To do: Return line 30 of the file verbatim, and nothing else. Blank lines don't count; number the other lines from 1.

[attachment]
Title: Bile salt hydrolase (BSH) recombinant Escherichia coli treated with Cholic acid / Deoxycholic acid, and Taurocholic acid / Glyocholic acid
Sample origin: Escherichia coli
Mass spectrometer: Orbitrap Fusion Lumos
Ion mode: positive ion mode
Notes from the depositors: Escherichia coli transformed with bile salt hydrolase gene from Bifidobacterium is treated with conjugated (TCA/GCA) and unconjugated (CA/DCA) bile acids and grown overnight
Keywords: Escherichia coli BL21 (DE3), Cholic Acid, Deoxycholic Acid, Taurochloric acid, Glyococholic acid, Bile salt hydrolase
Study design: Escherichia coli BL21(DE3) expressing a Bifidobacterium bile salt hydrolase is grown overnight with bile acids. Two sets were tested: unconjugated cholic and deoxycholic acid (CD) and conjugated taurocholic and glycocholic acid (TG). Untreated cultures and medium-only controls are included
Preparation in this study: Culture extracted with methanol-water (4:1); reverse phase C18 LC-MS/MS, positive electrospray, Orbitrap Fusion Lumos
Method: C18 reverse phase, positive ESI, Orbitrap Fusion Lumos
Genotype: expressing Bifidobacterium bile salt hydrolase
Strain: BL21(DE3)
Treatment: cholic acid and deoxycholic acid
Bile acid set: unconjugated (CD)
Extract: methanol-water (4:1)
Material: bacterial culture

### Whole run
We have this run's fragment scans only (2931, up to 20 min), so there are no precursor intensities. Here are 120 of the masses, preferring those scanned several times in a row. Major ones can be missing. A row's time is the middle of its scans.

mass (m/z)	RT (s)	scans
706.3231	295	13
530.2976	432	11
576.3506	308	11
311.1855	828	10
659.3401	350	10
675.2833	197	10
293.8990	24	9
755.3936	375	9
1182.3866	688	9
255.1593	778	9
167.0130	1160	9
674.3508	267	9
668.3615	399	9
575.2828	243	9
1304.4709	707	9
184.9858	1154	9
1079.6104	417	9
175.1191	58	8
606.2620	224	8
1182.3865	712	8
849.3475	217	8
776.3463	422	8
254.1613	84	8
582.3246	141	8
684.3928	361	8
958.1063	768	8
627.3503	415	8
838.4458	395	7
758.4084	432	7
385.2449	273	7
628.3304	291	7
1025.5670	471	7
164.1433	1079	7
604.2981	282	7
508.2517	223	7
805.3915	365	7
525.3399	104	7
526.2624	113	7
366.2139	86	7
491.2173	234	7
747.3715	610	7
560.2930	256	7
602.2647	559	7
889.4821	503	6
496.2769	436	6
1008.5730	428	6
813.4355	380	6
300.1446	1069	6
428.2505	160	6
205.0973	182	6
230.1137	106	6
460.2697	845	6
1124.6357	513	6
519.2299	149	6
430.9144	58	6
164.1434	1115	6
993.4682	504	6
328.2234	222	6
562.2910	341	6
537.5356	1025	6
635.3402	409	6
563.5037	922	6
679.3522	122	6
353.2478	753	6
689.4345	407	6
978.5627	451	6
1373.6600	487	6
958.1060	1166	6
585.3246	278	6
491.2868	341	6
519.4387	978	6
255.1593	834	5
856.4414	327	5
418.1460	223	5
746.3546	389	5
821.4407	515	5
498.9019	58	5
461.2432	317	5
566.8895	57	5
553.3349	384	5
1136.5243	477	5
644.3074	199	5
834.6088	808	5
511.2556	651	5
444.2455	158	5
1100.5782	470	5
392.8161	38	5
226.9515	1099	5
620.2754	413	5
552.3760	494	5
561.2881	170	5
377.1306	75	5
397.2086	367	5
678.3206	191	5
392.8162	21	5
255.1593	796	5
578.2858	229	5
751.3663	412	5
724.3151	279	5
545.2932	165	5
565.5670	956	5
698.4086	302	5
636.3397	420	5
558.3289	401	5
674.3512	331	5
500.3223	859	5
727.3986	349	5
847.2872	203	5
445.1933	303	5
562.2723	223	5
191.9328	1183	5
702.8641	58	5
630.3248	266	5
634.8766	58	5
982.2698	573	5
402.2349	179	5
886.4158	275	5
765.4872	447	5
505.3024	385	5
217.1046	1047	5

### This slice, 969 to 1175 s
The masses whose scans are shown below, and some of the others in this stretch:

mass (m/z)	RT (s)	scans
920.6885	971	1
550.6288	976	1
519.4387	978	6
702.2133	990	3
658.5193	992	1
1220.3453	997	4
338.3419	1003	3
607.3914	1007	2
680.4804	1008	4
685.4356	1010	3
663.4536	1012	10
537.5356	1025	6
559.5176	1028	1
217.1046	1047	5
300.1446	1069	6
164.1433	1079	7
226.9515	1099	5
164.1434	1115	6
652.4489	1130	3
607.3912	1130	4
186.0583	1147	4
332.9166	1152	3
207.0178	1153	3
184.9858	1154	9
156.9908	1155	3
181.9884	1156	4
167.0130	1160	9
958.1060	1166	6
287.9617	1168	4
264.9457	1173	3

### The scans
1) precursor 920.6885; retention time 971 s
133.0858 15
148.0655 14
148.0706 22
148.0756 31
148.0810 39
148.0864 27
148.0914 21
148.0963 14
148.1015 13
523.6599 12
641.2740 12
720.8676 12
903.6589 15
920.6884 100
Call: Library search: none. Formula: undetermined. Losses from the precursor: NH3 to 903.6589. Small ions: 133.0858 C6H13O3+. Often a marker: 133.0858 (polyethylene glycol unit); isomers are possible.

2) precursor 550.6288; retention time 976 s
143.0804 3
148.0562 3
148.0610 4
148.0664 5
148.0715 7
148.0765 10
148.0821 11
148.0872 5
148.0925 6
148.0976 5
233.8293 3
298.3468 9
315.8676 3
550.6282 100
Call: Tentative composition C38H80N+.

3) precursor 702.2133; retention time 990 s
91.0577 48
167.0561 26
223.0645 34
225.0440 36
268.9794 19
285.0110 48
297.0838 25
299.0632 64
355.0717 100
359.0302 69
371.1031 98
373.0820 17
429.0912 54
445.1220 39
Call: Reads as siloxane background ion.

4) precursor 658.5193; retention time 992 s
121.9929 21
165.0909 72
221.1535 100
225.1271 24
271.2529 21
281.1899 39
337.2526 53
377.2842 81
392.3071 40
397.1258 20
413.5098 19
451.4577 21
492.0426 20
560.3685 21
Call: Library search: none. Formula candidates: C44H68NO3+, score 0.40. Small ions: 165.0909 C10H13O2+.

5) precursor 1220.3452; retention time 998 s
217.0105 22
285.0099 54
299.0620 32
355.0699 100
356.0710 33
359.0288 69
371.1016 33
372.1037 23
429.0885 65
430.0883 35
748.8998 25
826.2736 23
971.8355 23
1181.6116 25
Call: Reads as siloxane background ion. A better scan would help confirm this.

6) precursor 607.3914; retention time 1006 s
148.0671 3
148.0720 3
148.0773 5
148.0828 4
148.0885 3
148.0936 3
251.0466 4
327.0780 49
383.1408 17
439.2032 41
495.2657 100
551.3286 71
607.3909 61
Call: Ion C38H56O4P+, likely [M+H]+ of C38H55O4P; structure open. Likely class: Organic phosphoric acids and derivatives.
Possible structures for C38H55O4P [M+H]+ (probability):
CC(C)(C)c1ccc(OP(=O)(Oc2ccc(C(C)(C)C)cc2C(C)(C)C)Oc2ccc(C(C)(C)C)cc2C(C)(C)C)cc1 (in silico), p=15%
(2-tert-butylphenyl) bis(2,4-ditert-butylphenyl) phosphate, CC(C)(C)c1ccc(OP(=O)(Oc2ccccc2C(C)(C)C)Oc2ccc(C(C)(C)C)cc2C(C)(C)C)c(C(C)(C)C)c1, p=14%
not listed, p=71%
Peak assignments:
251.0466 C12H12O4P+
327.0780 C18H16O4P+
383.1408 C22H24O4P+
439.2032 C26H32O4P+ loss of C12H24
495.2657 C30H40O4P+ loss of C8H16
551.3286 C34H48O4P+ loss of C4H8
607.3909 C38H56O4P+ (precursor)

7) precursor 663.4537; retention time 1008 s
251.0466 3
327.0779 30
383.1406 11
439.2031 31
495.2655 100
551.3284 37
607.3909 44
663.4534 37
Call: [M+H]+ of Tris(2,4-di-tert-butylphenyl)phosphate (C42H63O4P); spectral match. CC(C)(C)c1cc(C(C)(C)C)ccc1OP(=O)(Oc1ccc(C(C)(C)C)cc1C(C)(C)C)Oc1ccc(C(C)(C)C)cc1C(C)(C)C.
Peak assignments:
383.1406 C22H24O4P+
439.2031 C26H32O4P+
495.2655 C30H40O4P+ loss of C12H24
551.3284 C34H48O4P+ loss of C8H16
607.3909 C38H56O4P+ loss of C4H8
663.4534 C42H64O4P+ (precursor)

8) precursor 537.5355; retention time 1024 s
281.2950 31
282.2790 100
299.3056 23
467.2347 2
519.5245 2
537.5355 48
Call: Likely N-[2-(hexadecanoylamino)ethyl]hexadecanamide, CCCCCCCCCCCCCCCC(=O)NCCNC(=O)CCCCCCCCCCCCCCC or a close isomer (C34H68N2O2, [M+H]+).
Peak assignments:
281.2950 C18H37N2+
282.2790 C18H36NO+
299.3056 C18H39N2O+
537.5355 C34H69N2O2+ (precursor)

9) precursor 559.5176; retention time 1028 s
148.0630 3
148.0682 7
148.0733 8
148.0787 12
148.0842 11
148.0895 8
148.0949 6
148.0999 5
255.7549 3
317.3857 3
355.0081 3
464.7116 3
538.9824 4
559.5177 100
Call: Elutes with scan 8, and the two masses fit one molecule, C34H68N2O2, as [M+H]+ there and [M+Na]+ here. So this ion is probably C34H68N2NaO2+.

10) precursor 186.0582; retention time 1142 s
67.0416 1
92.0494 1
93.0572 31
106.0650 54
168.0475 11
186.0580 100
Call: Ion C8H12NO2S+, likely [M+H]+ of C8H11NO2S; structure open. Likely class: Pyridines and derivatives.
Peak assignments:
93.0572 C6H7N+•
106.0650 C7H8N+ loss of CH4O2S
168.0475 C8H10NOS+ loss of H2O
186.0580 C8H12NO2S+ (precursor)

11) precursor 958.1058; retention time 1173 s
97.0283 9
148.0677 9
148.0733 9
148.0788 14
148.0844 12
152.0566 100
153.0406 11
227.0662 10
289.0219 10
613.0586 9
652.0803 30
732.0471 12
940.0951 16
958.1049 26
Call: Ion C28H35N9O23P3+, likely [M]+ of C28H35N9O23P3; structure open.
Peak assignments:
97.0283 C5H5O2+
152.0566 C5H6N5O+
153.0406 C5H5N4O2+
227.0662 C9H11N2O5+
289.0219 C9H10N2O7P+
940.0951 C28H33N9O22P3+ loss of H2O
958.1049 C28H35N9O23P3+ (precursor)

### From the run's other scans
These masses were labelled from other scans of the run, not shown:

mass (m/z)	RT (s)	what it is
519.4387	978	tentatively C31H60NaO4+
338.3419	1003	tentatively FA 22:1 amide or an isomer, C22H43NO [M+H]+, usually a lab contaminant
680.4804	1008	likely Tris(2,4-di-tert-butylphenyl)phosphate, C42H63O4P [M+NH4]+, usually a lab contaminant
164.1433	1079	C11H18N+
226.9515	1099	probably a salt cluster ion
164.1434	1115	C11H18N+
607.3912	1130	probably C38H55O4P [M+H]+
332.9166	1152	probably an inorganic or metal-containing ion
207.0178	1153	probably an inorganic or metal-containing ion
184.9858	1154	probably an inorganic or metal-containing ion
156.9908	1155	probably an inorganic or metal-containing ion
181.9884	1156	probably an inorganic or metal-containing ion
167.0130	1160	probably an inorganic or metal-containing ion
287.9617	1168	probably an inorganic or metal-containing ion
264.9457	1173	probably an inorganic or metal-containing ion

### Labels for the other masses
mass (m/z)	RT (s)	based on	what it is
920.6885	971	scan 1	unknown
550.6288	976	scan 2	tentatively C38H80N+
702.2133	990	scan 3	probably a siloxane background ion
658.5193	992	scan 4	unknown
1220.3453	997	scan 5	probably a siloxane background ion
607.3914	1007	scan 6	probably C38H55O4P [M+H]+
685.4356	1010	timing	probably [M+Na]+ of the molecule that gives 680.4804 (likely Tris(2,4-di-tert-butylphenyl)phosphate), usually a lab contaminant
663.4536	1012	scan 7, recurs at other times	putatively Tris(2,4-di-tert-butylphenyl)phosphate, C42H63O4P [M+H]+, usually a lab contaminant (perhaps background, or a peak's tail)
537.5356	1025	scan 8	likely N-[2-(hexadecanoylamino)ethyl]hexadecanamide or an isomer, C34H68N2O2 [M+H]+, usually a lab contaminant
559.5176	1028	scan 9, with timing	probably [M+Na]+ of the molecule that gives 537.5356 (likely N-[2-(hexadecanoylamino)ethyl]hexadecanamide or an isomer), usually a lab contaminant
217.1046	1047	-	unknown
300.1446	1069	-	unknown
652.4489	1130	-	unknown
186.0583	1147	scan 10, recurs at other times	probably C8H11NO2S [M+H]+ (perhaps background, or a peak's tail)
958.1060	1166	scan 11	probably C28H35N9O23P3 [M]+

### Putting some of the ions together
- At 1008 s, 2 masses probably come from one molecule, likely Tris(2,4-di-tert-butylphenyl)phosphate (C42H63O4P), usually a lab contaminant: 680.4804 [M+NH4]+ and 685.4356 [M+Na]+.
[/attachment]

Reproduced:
674.3508	267	9